Is subretinal AAV gene replacement still the only viable treatment option for choroideremia?
Han RC., Fry LE., Kantor A., McClements ME., Xue K., MacLaren RE.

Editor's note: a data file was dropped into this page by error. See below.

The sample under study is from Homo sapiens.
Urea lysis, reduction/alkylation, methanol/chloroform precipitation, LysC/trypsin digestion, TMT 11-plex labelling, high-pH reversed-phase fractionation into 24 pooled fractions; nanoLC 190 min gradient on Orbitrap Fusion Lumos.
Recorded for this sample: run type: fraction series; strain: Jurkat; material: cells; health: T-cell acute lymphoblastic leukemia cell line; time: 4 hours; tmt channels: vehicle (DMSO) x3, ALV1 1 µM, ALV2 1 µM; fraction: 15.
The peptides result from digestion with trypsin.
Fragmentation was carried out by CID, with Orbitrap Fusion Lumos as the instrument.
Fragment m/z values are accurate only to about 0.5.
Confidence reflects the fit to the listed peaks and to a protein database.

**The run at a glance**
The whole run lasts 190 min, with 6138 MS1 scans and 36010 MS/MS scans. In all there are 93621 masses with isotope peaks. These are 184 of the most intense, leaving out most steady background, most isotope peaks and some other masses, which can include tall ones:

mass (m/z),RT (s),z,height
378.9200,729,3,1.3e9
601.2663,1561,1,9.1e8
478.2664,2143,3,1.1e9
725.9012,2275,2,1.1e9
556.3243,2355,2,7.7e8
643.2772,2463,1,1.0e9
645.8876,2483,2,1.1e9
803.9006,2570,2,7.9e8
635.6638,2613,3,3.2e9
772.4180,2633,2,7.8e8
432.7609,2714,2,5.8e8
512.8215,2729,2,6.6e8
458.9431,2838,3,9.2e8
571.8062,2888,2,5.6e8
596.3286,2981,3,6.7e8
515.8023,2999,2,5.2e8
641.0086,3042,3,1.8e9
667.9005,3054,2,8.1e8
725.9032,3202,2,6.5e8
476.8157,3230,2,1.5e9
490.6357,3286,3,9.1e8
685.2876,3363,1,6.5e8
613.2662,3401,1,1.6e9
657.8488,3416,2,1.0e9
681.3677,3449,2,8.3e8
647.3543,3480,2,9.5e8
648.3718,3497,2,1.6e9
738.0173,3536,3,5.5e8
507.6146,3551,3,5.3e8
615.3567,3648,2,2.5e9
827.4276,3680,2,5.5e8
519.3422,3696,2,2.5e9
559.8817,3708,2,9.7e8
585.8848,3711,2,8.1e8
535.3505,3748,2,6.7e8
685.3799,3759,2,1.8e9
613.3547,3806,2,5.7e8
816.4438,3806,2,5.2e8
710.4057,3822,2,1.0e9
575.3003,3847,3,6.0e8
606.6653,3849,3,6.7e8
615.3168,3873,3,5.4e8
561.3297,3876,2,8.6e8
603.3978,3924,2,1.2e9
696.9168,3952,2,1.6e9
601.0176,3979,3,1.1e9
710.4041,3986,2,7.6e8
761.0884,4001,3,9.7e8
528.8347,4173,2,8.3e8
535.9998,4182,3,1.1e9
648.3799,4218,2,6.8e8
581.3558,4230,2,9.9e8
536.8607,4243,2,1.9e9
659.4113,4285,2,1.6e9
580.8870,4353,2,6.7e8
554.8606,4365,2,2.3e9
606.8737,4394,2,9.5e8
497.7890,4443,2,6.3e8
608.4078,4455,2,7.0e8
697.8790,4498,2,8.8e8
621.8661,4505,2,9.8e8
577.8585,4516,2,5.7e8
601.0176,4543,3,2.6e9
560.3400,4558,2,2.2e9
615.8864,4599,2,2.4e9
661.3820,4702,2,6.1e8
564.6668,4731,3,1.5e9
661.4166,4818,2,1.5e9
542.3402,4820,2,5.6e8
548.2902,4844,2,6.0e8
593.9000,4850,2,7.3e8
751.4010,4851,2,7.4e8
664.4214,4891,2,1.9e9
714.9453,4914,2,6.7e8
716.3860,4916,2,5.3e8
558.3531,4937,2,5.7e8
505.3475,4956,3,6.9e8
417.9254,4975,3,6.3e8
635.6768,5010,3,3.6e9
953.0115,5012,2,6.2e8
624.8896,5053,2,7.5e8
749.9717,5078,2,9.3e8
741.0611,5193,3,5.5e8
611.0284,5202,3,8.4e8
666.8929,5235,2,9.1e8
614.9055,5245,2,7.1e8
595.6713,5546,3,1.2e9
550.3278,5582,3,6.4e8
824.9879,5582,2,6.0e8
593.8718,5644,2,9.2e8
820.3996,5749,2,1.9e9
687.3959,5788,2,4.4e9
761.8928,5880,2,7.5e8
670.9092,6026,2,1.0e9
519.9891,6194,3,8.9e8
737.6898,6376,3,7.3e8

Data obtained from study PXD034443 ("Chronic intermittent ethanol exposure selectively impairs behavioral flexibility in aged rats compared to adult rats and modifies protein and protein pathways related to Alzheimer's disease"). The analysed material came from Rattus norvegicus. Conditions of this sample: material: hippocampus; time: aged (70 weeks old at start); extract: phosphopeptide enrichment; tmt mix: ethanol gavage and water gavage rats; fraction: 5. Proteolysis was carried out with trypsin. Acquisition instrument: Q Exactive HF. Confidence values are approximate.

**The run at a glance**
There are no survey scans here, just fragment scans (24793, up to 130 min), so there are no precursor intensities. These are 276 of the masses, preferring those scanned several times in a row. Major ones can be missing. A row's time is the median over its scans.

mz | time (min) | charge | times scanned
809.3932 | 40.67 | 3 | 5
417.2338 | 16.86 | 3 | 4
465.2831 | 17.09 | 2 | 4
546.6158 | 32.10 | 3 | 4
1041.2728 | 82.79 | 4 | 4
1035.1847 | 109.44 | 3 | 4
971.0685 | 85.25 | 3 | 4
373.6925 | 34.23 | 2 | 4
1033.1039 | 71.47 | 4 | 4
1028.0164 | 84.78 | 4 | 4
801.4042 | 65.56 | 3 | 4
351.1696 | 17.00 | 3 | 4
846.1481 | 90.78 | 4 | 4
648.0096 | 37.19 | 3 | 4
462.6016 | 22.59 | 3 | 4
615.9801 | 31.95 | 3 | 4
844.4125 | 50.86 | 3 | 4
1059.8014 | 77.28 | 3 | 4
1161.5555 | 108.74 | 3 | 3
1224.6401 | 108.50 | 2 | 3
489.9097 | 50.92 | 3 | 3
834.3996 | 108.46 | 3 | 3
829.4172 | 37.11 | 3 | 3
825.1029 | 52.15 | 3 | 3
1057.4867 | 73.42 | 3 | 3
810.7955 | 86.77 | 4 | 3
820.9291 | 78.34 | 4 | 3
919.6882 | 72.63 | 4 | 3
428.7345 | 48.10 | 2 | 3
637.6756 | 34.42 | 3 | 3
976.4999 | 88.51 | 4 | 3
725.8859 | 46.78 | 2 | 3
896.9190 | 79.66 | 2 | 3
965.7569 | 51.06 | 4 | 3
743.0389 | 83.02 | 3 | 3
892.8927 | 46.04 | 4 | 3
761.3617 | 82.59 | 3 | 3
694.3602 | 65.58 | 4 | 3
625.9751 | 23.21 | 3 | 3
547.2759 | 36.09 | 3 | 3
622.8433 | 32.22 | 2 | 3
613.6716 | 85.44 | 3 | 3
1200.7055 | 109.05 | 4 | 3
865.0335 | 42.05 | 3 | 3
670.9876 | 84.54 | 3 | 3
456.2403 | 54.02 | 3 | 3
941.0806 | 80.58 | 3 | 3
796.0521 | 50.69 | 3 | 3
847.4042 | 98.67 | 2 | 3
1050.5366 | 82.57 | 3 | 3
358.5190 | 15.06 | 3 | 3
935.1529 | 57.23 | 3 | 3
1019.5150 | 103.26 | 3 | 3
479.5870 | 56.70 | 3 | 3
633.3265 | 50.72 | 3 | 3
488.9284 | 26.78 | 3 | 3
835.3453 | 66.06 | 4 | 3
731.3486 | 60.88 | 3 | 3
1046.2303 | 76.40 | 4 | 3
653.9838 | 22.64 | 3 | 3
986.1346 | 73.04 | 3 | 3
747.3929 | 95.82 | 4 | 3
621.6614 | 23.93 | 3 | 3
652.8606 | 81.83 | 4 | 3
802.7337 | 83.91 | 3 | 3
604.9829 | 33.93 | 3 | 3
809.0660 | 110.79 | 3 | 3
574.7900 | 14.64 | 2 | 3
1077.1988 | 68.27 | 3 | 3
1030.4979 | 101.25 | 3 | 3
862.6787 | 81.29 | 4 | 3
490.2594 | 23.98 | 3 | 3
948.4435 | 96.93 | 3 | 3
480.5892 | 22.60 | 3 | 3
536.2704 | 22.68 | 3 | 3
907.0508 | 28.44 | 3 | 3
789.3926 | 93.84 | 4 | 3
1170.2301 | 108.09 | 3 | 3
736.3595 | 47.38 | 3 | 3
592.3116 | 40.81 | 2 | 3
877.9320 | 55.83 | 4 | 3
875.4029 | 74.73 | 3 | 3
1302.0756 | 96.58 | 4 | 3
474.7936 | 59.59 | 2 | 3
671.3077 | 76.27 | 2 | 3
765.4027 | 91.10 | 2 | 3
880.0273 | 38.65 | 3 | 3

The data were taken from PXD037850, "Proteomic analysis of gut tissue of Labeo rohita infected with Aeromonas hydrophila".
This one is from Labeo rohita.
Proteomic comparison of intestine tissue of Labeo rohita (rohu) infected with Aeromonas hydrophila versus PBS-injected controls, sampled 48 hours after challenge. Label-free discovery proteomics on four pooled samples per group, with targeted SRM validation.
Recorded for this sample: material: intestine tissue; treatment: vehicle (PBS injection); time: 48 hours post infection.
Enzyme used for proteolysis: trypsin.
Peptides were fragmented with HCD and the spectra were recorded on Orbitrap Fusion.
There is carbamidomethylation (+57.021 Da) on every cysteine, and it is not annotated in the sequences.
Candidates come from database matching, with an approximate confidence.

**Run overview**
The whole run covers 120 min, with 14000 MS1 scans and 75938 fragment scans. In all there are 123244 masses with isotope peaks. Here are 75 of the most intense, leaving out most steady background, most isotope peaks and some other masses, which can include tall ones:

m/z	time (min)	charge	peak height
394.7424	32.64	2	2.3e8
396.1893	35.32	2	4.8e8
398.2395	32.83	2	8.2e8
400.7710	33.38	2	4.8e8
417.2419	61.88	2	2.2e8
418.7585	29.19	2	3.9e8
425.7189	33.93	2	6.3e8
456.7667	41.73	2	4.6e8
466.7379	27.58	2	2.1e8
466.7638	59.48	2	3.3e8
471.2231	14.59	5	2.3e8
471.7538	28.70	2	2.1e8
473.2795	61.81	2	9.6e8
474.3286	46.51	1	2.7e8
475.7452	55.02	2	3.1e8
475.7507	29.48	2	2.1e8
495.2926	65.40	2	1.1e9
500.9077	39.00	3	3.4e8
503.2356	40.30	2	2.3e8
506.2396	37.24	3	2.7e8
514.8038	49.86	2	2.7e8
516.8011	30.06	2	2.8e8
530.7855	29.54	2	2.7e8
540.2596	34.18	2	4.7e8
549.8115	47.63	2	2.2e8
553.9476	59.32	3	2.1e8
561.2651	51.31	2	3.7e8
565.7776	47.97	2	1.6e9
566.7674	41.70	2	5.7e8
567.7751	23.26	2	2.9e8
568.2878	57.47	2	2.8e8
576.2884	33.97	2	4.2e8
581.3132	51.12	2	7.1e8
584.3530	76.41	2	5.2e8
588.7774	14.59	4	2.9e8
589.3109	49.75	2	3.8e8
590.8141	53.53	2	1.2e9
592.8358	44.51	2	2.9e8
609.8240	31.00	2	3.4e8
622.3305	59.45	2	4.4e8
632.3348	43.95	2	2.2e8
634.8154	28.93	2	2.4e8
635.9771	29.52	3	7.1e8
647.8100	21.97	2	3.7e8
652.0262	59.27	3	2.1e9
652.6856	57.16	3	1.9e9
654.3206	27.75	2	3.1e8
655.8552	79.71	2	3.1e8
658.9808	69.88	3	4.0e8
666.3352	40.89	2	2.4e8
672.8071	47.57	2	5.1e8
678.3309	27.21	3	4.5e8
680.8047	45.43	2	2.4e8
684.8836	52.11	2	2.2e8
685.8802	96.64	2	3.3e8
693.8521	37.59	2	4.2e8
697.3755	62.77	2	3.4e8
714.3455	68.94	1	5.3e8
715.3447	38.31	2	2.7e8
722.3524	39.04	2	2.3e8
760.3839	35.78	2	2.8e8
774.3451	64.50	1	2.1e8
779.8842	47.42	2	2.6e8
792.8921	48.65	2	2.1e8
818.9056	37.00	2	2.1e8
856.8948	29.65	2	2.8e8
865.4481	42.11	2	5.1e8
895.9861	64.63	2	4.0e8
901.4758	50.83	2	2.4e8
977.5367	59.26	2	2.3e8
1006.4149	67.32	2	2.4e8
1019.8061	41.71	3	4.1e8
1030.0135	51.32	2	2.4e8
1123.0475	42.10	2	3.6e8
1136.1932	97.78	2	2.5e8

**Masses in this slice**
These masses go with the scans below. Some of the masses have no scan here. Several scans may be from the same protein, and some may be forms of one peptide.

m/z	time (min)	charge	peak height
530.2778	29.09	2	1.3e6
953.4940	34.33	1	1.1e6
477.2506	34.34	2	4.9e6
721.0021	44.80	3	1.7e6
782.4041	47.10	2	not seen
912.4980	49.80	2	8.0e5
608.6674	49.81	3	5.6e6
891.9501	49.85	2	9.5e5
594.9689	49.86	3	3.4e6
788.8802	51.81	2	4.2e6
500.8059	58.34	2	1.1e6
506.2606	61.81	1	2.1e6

Introduction: Choroideremia is an X-linked inherited retinal degeneration resulting from mutations in the CHM gene, encoding Rab escort protein-1 (REP1), a protein regulating intracellular vesicular transport. Loss-of-function mutations in CHM lead to progressive loss of retinal pigment epithelium (RPE) with photoreceptor and choriocapillaris degeneration, leading to progressive visual field constriction and loss of visual acuity. Three hundred and fifty-four unique mutations have been reported in CHM. While gene augmentation remains an ideal therapeutic option for choroideremia, other potential future clinical strategies may exist. Areas covered: The authors examine the pathophysiology and genetic basis of choroideremia. They summarize the status of ongoing gene therapy trials and discuss CHM mutations amenable to other therapeutic approaches including CRISPR/Cas-based DNA and RNA editing, nonsense suppression of premature termination codons, and antisense oligonucleosides for splice modification. The authors undertook a literature search in PubMed and NIH Clinical Trials in October 2020. Expert opinion: The authors conclude that AAV-mediated gene augmentation remains the most effective approach for choroideremia. Given the heterogeneity of CHM mutations and potential risks and benefits, genome-editing approaches currently do not offer significant advantages. Nonsense suppression strategies and antisense oligonucleotides are exciting novel therapeutic options; however, their clinical viability remains to be determined.